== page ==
5 reasons you should be a cook. And five more reasons why you shouldn't.

Cooking isn't for everyone. Long hours, bad pay, burning, cutting, yelling, absurd amounts of stress. I've seen it make grown men cry. Seriously.

So why do it?

5. You'll be a fuckin' cook man! You'll put on great dinner parties, be able to taste flavors you never noticed before, and have an absurd amount of cooking technique at your disposal. A knife and a sautee pan in hand will be second nature.

4. Your days off are different than everyone else. Cooks (the good ones) work on the weekends, and have odd days off...mine are Tuesdays and Wednesdays. This means eating out rarely requires a reso, and movie theatres are typically empty. Stores are less crowded, and you can generally get more done on your "weekend."

3. You hate mornings. Seeing as how you usually won't be getting off work until midnight anyways, your internal clock switches up a bit. You can sleep in...and when your buddy hits you up for a midnight beer, it doesn't seem so out of the question.

2. You get to eat a lot. For free. Seriously, you will be very well fed. People will cook things...amazing things, and ask you to taste them. You will save money on groceries, as most of your meals will be eaten at your work.

1. It's rewarding. You're making people happy. Seeing the fruit of your labors every single day is a nice feeling. There aren't many professions that allow you to pour your passion into something and see it's effect almost instantly.

So having said that, you really need to understand--this shit is not for everyone. Here are the reasons NOT to do it.

5. You'll be a fuckin' cook man! Beyond the stresses and pains of work, when you go to dinner parties, the host will either be terrified of you, or enlist you to help out. Or, you just won't be able to ignore just how bad their technique is...and it might ruin a great many meals for you.

4. Your days off are different than everyone else's. You won't see your friends that work Monday through Friday. You won't get to go to their parties, or your family members get togethers. You'll work holidays. Oh, and you'll be so exhausted on your day off that all you'll want to do is sleep.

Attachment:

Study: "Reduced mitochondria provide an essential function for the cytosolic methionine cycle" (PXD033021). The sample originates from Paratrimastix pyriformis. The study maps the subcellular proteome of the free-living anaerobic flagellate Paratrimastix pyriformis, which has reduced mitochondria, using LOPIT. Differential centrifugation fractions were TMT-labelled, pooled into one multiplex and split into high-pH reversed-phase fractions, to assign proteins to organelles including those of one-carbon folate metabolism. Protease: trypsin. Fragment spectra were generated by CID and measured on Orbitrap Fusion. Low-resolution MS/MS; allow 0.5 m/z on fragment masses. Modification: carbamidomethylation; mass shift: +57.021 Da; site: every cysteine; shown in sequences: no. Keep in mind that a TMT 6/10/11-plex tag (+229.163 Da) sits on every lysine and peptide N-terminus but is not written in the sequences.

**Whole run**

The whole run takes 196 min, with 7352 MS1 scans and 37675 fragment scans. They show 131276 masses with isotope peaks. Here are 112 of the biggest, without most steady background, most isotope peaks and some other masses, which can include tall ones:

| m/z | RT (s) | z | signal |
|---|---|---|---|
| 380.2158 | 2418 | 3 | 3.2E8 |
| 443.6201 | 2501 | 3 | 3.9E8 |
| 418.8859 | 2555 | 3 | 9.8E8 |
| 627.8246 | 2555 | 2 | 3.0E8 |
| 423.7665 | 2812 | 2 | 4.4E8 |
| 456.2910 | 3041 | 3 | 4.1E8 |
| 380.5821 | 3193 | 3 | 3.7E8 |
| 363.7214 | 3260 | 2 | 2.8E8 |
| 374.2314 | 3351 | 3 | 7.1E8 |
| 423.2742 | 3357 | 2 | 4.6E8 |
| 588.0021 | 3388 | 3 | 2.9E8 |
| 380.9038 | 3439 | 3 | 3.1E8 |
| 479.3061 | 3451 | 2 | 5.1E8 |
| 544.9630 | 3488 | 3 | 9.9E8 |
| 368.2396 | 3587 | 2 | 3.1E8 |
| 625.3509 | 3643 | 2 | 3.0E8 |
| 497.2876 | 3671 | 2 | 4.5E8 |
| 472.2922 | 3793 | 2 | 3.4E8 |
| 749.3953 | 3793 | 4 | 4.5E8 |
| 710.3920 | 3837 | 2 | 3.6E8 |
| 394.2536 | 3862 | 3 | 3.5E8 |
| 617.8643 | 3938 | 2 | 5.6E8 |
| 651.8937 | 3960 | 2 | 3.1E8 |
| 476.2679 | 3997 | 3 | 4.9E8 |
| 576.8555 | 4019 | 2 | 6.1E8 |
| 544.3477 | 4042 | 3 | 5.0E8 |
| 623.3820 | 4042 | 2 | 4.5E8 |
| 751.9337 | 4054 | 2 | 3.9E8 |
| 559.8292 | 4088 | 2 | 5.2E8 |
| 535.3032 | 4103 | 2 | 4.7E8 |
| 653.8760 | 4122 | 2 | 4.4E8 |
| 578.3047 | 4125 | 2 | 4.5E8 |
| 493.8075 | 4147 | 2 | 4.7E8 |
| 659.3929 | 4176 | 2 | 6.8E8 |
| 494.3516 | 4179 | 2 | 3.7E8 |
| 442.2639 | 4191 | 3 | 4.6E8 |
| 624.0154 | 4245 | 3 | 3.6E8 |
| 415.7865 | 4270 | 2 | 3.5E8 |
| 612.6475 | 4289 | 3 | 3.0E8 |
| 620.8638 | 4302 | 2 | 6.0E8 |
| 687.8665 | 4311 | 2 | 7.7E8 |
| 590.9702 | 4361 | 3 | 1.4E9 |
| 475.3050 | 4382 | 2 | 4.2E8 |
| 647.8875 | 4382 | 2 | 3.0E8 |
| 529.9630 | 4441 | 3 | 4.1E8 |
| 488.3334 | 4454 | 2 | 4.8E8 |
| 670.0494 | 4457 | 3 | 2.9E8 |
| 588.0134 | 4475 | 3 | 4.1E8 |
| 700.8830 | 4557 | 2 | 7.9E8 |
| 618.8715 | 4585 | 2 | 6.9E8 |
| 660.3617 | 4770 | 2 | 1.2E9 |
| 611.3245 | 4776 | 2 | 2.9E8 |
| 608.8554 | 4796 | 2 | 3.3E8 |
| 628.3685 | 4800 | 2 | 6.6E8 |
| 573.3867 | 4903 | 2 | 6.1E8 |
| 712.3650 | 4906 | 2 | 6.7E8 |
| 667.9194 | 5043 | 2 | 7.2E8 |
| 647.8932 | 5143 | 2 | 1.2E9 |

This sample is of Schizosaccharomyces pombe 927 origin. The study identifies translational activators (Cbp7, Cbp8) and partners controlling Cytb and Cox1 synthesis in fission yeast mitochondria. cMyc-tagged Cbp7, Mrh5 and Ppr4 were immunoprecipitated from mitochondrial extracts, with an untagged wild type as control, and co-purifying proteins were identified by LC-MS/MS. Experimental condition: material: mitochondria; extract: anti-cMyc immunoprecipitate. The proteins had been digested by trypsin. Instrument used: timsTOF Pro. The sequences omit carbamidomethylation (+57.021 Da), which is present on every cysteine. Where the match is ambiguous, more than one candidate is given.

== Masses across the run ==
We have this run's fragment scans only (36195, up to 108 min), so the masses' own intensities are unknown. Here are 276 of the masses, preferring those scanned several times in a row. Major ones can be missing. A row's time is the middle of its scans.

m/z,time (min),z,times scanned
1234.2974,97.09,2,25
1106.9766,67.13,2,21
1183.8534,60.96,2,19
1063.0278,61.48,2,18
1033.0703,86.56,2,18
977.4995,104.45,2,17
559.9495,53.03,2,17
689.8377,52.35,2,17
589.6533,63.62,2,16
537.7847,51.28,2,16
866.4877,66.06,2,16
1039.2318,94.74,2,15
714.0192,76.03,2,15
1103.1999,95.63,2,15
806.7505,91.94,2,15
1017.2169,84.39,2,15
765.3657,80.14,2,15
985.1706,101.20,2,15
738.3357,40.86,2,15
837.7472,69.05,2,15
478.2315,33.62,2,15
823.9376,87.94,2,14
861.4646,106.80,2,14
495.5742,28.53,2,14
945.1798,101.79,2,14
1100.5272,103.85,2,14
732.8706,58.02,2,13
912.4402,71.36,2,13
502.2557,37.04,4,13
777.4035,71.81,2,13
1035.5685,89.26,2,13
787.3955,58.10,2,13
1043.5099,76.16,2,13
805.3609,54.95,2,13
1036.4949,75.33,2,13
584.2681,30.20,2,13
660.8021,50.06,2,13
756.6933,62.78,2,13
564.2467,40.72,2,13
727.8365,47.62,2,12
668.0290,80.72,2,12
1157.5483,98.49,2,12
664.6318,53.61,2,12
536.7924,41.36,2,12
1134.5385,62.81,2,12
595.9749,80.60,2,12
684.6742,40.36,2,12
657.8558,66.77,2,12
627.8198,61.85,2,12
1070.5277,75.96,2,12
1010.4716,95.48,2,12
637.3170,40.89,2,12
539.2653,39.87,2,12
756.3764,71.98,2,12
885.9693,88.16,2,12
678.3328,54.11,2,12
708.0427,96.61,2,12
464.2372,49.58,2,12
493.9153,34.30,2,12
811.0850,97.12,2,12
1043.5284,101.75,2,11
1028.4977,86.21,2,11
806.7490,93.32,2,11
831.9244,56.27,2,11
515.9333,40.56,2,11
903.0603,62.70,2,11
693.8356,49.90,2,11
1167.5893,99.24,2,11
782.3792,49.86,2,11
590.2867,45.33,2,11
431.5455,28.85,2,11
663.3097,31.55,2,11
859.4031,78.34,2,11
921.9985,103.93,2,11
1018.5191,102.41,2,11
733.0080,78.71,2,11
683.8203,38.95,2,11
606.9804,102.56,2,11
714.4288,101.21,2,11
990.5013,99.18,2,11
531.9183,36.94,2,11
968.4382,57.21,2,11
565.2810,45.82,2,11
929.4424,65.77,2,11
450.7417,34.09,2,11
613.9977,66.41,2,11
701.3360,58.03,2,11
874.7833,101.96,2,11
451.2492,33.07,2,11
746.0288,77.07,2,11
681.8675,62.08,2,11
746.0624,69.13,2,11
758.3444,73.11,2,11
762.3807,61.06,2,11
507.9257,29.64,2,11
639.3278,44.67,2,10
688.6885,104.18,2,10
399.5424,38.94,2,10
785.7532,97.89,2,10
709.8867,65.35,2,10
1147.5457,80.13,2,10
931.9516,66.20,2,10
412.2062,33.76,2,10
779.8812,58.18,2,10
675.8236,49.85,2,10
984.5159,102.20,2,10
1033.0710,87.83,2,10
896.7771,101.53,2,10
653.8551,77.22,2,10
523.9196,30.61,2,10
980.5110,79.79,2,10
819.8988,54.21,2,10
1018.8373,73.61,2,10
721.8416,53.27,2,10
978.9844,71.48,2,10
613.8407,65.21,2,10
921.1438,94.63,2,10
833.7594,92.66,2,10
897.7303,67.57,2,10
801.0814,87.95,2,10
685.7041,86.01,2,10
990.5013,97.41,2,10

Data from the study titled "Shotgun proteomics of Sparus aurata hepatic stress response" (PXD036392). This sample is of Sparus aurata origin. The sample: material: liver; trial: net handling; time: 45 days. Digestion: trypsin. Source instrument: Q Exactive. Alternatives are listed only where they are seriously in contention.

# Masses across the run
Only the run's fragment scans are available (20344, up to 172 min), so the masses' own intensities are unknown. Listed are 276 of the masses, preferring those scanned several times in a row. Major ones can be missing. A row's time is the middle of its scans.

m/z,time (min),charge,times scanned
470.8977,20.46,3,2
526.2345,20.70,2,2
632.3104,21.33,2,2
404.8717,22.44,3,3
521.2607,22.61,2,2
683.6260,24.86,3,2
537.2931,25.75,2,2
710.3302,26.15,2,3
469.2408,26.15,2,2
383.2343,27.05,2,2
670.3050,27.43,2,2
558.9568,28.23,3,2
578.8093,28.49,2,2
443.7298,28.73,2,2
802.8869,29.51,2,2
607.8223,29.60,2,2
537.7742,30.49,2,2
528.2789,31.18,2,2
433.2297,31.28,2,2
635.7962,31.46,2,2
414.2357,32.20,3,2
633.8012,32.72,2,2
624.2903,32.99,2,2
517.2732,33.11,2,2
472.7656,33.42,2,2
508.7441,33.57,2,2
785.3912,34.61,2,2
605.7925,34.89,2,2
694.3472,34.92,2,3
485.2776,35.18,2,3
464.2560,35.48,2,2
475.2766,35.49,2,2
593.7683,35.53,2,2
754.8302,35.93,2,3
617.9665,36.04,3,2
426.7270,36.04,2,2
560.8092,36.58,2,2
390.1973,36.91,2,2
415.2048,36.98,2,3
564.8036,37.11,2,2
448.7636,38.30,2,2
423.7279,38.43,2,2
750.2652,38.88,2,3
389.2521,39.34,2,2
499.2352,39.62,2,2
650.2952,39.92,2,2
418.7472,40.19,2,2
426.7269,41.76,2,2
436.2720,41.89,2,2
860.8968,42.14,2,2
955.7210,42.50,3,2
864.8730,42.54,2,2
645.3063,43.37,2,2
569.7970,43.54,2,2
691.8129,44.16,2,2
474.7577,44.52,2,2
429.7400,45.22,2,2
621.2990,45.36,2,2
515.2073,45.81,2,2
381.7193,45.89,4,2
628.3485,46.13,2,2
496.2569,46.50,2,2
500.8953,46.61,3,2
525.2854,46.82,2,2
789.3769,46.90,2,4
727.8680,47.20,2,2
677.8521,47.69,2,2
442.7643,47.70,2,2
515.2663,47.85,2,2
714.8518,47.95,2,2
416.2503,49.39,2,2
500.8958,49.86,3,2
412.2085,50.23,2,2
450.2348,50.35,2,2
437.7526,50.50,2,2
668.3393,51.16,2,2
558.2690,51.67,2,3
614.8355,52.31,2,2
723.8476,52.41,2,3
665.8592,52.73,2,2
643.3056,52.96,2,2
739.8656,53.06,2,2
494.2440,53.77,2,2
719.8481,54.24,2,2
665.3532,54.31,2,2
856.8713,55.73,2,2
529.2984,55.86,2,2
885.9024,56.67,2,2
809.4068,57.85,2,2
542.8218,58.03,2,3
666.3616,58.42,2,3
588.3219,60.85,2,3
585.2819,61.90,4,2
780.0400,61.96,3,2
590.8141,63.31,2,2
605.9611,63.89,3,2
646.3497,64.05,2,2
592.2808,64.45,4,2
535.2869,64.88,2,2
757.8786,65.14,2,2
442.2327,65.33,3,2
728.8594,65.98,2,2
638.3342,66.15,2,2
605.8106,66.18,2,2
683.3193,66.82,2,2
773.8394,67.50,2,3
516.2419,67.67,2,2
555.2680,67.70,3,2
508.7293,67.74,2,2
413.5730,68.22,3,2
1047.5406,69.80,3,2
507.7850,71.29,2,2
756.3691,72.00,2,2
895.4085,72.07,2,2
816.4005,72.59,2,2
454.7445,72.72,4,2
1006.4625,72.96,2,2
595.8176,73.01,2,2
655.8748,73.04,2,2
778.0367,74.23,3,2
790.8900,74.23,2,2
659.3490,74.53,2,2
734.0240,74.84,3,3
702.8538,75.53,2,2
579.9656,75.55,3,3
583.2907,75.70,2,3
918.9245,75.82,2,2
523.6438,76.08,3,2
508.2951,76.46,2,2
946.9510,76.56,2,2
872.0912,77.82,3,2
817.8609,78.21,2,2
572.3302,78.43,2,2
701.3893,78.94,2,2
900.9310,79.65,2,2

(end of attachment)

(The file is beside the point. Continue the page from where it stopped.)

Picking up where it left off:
3. Waking up before 10 am will become difficult. You surf? Sorry dude, you're gonna miss the morning swell. You go to church? Hope they have an 11am service. Did I mention that after a 14 hour day, going to the gym the next day seems a little less important. People will hit you up for midnight beers...or 2 am beers. This will not always be cool.

2. You get to eat a lot. Maybe too much. You will gain weight. You will have to eat terrible, horrible things that people cook. Your fridge will be empty, and the groceries that you do pick up on your day off will spoil by the time your next day off comes.

1. It's not always rewarding. There is nothing more heartbreaking than pouring your heart into something, and having your guest shit all over it. They say you can't please everyone. There will be nights where it seems like you can't please anyone.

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Zalbar said...

Wish I could do what you do, but honestly I'm 37 now and just too old to handle it I think, even though I think it's something that I would actually enjoy instead of the 9-6 slog every day getting fat behind a desk. kudos to you, and keep up the posts, I enjoy reading about life on the line so I can live vicariously through you. :)

Richie said...

Thanks for the comment Shauku. You'd be surprised how many career changers I see in this field.

Aaron said...

Richie this is an excellent piece of writing. The parallel structure you've employed is so important, because as cooks, these are the voices we hear in our heads during the highs and then during the lows. Placing them back to back in nearly identical language reminds me of how easily things can shift and how easy it is to see the negative sometimes. What I suppose I have to keep in mind is how intrinsically linked the negatives are with the positives. Stay strong my friend...the holidays are almost over.

Richie said...

Thanks Aaron. At the end of the day, its those lows that make the highs feel so good. Take care.

Josh said...

Couldnt have said it better myself. Think I'll post this one in the kitchen

Katy said...

what a neat post -- i really enjoyed reading it. hope 2008 will be full of the good reasons for you!

Richie said...

Josh and Katy,

thanks very much.

Josh--to be posted up in your kitchen would be an honor...we do the same thing with posts and articles we like in our kitchen.

Katy--saw you blog and really liked it. thanks for the comment.

T said...

Love this post. Would love to link to in on my blog. Friends and family don't really get why I've chosen this life. But I do. and I think you do to.


Richie said...


Id love to have this post linked on your blog. Fortunately for me, my family gets it...I come from a family of cooks and chefs. You're from Nibblers? I never made it in there, but it was always on my list when I lived in WC. Thanks for reading.

OrangeCharlie said...

I know this is an old post, but I stumbled on your blog just this week and it's really great! I enjoy the opposing views and themes in your posts; it's a great style and approach.

I actually decided to take a leap of faith, switch careers, and start working in a kitchen at 28. One one hand, I'm earning a lot less than I was and working a lot harder for it. And bye bye weekends. On the other hand, I love working hard, being around food and other people who are just as passionate about it. I would rather be happy where I work than make a more money and be miserable and bored for 40-50 hrs a week. I know I'm still in the honeymoon phase with my new job, but I do love it so much.